“Let us not kid ourselves: These 22 volunteers alone are not going to transform the transatlantic relationship. And yet! Through their individual relationships that they build here, through the experiences that they get here, they are hopefully learning about discrimination, they are hopefully learning about political action, they are hopefully learning about the importance of intercultural communication and this transatlantic relationship that we’re talking about, and they’re taking it back to Germany, where they become part of a pool of people who share those values.”
— Mark McGuigan
Mark McGuigan is the US Program Director for Action Reconciliation Service for Peace, an organization formed in 1958 so that Germans could offer volunteer service as a means of atonement in countries affected by Germany’s role in World War II. Mark and I discuss the history and significance of Action Reconciliation Service for Peace on the occasion of its 50th anniversary of volunteer service in the United States.
"Exercise your witnessing muscle: Go find a good photography book and look at it long and hard. Look at the pictures and practice empathy. Practice witnessing a story that you weren’t there to see and I promise you will find yourself moved. And whatever the source of that empathy is, see if you can’t direct it to someone in your own sphere, someone physically in your own sphere — someone that you can witness, you might never thought needed to be looked at, or maybe you thought it was inappropriate to look."
— Katie Jett Walls
Documentary photographer Katie Jett Walls talks about how she has found her voice as a photographer, capturing images of the world's rapid evolution around us. We speak about the power of bearing witness, which Katie defines as being unafraid to be with someone.
Please explore Katie's work at http://www.katiejettwallsphotography.com.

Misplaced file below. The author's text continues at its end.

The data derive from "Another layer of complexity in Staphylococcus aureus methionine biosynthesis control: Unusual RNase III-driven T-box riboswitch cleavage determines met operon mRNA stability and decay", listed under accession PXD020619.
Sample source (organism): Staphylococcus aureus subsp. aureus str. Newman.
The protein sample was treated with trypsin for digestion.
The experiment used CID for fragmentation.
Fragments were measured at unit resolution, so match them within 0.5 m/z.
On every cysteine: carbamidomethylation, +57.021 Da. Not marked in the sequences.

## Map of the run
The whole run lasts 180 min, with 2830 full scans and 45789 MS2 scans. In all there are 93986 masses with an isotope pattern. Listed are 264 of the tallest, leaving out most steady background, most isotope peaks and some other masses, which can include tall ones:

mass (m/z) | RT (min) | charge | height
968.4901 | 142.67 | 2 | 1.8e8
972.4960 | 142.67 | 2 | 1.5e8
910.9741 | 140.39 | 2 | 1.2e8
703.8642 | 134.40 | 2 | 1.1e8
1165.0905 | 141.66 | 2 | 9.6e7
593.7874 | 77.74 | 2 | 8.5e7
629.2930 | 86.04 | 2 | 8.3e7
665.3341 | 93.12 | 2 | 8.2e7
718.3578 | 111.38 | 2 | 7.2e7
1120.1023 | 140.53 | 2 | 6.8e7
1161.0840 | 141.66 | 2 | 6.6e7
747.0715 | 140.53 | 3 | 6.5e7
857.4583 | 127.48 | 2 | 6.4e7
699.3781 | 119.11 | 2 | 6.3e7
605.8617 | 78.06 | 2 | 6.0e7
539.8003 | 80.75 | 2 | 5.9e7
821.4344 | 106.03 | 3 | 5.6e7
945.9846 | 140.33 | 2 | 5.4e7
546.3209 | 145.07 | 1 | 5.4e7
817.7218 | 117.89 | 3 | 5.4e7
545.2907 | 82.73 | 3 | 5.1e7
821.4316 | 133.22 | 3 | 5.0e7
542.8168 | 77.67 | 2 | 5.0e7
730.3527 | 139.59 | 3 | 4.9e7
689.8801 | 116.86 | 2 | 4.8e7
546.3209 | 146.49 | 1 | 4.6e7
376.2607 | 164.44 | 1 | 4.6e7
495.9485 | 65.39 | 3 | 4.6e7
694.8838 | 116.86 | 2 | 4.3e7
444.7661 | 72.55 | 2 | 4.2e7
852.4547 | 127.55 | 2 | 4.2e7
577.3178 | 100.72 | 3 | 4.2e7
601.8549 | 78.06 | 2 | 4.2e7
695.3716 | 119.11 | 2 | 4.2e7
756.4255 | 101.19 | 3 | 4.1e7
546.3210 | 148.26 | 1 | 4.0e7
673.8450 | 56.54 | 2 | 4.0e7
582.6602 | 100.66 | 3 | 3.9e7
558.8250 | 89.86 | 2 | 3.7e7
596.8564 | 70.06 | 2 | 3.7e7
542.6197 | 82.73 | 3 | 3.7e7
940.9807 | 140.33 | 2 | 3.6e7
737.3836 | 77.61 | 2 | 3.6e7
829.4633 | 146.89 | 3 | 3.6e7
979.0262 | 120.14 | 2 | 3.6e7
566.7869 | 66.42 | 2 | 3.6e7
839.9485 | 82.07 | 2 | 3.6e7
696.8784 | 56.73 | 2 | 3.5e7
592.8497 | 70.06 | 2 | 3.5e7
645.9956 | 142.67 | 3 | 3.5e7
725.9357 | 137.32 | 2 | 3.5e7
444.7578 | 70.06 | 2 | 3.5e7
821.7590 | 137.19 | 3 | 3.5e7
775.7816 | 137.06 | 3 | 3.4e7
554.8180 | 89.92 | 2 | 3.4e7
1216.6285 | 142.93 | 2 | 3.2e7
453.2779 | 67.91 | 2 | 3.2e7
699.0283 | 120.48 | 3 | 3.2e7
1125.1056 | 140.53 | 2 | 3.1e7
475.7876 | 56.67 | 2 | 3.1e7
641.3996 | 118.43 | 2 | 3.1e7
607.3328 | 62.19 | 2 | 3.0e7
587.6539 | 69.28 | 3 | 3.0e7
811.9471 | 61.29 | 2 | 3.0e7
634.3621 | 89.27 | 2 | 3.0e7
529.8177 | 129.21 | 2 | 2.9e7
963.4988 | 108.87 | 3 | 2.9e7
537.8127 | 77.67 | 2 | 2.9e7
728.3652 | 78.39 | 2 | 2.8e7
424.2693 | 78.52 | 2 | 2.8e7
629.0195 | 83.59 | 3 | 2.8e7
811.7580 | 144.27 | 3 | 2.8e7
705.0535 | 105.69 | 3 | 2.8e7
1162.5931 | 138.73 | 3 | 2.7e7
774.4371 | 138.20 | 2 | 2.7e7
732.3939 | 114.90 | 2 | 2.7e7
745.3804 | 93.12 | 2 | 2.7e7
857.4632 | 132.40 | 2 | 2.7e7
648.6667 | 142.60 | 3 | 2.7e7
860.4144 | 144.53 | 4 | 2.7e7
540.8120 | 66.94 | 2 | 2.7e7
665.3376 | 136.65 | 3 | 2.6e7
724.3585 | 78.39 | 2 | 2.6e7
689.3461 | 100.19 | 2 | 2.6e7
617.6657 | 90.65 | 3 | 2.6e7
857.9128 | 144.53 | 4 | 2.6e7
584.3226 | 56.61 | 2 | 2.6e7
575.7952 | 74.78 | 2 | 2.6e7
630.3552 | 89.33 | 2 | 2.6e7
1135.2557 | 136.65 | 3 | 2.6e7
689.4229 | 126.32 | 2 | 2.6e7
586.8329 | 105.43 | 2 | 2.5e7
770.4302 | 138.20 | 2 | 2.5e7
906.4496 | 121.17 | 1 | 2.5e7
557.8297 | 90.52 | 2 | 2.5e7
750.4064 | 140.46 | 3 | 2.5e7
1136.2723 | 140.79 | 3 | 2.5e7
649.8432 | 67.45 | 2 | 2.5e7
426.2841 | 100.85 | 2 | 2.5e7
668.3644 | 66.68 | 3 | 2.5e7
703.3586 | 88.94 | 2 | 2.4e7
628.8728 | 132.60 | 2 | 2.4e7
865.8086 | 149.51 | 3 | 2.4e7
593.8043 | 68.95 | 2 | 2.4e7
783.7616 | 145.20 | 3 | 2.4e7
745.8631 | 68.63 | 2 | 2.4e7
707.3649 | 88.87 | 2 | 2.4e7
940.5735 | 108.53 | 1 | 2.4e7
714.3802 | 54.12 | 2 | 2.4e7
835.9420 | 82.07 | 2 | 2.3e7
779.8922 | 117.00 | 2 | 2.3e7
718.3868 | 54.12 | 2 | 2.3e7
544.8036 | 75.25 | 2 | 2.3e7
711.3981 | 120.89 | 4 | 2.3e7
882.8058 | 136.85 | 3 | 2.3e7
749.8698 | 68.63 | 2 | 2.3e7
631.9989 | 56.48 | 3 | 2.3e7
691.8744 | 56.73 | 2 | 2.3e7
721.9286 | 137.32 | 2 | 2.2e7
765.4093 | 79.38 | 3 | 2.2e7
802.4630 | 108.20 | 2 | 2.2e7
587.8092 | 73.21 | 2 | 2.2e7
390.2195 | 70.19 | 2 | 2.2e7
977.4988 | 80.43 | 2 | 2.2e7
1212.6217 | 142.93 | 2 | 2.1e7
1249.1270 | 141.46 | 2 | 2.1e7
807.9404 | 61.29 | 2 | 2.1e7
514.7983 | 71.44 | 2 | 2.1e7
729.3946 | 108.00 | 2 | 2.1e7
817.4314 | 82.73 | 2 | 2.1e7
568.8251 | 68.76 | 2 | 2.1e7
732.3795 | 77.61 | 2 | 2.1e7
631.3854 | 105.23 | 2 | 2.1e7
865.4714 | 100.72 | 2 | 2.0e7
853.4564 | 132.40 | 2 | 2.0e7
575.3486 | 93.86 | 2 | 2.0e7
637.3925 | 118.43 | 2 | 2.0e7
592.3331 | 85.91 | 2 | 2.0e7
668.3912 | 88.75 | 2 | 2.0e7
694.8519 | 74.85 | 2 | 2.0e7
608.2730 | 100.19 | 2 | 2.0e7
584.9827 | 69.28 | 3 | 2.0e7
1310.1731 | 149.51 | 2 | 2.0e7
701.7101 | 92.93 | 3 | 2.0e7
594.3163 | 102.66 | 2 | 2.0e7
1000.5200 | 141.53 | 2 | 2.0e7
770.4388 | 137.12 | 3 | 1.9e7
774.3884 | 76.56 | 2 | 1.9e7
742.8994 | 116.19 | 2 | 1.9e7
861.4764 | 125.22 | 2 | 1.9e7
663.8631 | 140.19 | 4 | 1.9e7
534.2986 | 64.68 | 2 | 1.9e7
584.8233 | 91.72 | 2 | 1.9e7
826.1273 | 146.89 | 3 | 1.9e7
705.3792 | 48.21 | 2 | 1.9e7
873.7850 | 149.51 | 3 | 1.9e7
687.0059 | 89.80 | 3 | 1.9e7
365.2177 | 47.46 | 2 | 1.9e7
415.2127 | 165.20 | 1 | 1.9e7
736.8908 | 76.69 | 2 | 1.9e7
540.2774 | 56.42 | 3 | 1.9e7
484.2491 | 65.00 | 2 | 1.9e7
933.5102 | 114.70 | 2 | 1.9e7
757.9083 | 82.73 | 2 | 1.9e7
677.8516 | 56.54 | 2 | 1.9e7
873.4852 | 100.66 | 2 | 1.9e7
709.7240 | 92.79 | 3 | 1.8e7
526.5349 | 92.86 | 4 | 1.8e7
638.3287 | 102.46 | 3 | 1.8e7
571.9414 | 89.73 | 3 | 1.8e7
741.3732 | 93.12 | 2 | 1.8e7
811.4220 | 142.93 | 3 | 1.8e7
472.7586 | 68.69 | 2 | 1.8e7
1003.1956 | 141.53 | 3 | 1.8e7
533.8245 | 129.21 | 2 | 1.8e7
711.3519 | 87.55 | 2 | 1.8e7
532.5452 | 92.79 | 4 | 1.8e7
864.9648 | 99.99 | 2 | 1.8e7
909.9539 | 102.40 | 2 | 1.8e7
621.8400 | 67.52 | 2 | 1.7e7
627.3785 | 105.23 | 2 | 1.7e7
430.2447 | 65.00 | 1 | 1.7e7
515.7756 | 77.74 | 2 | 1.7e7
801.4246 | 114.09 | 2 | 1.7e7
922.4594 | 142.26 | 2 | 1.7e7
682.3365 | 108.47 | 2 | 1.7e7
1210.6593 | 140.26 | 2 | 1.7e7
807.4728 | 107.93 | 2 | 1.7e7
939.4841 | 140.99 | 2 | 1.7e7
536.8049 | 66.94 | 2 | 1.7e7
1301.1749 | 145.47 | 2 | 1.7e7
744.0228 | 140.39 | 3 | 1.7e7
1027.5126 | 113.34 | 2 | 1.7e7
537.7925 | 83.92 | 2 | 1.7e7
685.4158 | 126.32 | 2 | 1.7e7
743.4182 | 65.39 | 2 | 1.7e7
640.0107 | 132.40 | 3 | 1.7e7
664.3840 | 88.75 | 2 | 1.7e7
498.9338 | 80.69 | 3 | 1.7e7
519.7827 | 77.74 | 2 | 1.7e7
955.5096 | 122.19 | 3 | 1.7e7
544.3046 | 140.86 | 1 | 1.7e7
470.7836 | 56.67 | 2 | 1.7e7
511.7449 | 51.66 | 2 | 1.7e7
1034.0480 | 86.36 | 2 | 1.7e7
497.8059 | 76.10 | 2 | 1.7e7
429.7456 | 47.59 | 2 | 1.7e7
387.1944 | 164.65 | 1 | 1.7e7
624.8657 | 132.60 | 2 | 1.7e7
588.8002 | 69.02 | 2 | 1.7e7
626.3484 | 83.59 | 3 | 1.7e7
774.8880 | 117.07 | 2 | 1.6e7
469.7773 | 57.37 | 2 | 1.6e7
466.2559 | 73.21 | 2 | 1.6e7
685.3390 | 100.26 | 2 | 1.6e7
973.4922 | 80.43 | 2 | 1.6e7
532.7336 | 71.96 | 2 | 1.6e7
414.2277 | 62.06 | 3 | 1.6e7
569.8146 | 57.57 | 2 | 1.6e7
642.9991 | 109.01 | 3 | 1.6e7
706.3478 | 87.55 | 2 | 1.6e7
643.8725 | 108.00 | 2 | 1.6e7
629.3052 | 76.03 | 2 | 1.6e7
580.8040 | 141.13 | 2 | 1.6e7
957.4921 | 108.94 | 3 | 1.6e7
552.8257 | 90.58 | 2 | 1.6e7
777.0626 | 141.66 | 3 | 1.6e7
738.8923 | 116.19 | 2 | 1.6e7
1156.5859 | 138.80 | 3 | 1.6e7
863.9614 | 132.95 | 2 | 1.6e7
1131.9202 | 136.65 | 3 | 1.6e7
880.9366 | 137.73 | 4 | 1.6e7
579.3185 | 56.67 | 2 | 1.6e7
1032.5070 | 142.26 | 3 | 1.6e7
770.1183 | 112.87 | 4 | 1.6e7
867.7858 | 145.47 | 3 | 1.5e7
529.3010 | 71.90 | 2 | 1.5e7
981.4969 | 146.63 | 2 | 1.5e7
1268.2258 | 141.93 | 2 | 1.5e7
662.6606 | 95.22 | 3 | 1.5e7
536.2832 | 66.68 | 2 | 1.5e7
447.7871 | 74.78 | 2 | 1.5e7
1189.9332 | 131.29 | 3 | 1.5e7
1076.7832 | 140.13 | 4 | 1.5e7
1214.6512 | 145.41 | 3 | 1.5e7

If you love this conversation, you will find episode 51 with Sara Taber captivating.
"We live in a world where your attention is the most valuable thing you have to offer. It’s in some ways even more valuable even than the money in your pocket, or even more valuable than your vote. The things you choose to allocate your attention to — the shows you watch, the news you consume, the social media platforms that you engage on and the conversations that you take part in there — those are going to be the things that shape the world around us."
"We’re really interested in the plot of our lives, but we’re not as interested in the way the plot unfolds — the meaning underneath the plot. And if we were to get more interested collectively in not just what’s happening to me but making sense of what’s happening to me, that is a question that can keep you engaged forever. That question never gets old. You can ask it about anybody else in your life and it brings you closer."
— Jennifer Garvey Berger
Psychologists long assumed that our minds stopped growing after post-adolescence. Over the past four decades the field of adult developmental psychology has shifted this paradigm by mapping out how our minds continue to develop in complexity over the course of our entire lives. This is a conversation with leading theorist and practitioner Jennifer Garvey Berger about what we can do to meet the challenges of an increasingly complex world by actively developing sufficiently complex habits of mind.
If you love this conversation, you will find episode 46 with Bob Anderson fascinating.
“How do we change our economic thinking so that we start to become people who are living in a way that’s compatible with a sustainable planet?”
— Gray Cox
To look at the world and everywhere see strife and material consumption that our planet is unable to sustain can be demoralizing. But particularly as we stare at the prospect of likely peril, College of the Atlantic professor Gray Cox asks us to take heart and consider the simple habits of mind that are drawing us toward the brink of ecological collapse. How can we make subtle shifts in our very rationality — one person at a time — and thereby transform, and increase the odds of, continued life on earth?